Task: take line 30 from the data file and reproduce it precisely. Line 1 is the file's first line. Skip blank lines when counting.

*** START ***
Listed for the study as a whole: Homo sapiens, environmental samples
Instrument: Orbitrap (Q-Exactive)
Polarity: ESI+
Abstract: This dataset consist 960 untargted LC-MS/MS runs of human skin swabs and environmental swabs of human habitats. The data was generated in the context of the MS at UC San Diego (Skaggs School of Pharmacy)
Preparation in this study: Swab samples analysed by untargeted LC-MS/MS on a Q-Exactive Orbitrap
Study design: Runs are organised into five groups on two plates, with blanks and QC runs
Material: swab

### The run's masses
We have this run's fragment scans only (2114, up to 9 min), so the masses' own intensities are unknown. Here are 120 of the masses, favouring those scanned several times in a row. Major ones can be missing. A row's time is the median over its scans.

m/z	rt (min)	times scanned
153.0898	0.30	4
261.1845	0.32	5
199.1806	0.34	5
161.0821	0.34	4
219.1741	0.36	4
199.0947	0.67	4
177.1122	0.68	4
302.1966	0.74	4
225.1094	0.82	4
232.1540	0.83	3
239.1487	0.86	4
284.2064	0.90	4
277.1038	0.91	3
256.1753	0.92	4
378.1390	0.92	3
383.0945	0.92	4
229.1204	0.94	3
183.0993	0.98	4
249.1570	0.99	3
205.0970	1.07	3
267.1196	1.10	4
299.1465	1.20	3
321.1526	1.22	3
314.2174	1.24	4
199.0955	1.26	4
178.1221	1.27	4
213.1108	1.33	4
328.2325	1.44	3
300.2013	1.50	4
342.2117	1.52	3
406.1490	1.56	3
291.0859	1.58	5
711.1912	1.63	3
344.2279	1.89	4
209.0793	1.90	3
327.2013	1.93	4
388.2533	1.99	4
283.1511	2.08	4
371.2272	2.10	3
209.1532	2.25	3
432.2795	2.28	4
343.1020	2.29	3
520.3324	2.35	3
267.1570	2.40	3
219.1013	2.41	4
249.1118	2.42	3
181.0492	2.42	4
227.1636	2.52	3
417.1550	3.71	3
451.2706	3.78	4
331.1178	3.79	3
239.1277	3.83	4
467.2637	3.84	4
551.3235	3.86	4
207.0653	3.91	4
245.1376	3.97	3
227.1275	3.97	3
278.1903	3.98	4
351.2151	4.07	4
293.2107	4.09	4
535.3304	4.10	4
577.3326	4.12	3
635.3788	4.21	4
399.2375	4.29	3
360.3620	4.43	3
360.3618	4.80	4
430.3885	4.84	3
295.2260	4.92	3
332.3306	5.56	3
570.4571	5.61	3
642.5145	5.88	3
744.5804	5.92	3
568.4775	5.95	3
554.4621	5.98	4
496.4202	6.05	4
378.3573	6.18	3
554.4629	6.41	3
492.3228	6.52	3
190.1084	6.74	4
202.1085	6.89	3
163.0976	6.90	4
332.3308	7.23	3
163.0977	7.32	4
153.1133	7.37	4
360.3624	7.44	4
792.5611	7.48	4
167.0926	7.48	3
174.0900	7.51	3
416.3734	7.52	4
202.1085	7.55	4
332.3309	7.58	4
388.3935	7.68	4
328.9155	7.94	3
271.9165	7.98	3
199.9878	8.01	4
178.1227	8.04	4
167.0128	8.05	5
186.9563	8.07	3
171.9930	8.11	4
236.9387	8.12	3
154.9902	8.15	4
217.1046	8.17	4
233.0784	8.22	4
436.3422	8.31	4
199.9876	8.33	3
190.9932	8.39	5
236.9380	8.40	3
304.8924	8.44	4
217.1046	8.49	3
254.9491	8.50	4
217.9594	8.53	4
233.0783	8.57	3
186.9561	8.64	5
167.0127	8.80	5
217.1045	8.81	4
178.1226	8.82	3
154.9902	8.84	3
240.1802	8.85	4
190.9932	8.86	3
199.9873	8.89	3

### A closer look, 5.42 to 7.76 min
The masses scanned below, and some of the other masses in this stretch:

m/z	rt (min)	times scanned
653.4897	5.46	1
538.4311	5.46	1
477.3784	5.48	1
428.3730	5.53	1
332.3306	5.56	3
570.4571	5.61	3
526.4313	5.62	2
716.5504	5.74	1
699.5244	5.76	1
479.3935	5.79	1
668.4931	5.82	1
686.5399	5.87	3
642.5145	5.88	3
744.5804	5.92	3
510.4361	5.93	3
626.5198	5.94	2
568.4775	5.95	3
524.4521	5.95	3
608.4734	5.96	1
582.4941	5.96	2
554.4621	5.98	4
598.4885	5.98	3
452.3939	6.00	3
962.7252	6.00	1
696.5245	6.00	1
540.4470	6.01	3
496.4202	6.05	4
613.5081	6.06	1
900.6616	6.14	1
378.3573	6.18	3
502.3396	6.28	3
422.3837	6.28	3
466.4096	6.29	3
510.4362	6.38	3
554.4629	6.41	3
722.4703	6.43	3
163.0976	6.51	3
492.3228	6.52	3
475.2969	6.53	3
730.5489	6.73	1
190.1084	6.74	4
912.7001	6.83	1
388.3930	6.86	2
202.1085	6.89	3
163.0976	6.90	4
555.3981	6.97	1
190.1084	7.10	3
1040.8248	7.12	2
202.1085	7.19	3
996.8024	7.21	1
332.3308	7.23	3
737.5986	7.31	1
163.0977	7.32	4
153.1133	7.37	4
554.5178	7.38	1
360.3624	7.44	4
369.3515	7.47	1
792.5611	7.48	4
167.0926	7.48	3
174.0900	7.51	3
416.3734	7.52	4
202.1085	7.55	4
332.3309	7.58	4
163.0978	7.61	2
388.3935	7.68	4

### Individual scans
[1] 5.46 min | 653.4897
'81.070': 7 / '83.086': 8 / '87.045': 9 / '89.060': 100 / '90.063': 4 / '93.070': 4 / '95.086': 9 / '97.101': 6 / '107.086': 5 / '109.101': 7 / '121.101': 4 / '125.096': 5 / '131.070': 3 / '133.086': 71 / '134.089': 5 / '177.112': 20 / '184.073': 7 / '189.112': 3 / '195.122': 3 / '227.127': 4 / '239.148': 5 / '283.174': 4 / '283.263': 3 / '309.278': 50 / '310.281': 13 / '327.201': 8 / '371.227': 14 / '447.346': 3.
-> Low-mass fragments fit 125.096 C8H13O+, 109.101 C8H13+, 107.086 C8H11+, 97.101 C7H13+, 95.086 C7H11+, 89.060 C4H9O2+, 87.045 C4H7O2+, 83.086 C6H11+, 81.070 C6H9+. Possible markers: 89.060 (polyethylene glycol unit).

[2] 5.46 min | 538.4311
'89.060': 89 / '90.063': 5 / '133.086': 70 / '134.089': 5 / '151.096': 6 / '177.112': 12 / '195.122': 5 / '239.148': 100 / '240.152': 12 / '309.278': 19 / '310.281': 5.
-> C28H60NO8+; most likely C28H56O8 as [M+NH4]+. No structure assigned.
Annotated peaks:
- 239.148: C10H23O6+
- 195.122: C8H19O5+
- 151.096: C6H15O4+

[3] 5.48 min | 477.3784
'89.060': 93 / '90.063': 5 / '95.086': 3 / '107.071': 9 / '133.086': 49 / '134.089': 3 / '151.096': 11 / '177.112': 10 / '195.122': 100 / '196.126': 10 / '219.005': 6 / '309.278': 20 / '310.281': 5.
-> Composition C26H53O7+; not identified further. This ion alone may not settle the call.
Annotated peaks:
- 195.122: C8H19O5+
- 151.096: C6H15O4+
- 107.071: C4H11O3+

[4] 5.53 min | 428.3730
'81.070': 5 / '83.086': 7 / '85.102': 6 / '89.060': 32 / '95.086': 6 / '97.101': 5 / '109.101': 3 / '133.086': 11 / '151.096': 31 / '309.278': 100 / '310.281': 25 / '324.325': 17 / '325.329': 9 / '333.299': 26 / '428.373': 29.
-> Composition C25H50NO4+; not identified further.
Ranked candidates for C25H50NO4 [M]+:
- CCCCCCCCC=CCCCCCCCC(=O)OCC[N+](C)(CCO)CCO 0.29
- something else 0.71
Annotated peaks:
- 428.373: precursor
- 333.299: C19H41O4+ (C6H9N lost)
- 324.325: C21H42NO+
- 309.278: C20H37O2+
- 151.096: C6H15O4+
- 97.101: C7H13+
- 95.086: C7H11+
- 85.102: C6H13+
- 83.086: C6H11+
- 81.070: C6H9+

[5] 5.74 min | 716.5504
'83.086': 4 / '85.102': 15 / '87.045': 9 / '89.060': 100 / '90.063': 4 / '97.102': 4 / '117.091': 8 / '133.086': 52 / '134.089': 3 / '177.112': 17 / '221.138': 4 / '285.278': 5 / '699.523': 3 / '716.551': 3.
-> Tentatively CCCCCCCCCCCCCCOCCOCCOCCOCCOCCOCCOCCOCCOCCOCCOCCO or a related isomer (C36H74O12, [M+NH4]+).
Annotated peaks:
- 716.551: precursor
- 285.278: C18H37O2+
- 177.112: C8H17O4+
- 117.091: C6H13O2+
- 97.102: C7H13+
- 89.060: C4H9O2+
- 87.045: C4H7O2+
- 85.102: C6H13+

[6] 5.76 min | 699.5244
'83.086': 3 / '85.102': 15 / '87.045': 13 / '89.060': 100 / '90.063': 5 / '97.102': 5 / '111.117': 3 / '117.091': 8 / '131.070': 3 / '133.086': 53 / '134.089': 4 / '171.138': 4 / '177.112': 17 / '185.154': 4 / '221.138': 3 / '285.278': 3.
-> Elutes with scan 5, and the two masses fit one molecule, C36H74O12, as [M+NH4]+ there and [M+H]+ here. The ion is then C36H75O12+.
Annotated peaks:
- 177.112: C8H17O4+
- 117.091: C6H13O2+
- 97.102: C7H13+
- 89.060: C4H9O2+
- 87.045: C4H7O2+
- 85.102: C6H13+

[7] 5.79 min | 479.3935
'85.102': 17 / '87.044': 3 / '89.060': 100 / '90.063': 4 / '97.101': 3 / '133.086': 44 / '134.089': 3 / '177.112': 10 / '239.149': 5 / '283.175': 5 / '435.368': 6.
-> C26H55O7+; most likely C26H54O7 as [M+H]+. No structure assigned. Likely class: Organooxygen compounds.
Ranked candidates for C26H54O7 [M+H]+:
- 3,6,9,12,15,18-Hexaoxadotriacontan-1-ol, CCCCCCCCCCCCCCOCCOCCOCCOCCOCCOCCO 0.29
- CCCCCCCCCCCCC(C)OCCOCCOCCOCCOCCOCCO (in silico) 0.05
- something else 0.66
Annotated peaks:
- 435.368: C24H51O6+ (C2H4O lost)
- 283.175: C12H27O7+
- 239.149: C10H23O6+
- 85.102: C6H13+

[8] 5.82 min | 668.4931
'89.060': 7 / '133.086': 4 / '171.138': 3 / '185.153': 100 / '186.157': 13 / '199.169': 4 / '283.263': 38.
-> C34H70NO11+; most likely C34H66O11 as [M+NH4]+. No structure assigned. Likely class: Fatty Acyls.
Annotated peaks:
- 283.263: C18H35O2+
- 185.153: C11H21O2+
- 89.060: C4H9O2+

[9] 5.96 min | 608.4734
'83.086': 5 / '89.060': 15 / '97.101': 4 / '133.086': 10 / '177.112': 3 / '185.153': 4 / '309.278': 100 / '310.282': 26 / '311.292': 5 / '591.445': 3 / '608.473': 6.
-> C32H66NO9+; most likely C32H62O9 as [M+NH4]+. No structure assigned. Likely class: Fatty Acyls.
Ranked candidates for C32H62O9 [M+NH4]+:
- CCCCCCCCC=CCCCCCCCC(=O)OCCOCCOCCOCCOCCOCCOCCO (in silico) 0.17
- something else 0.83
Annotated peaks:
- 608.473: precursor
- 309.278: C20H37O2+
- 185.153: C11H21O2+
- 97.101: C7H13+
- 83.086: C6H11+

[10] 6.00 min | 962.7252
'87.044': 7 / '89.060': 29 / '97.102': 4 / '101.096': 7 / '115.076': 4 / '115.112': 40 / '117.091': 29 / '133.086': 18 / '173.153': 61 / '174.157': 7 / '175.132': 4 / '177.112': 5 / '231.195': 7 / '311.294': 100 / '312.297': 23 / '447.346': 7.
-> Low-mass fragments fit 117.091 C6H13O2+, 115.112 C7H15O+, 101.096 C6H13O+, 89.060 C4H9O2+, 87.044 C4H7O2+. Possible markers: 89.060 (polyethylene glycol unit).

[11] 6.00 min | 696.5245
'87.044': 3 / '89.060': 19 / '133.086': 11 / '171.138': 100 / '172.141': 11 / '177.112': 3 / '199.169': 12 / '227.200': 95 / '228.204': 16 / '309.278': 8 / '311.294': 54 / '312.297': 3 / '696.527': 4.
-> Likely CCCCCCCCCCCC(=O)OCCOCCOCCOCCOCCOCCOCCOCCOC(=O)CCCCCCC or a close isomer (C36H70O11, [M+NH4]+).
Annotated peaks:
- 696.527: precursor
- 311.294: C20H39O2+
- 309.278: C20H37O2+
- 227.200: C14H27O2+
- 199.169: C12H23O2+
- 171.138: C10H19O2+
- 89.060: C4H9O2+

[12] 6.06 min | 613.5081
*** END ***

205.0970	1.07	3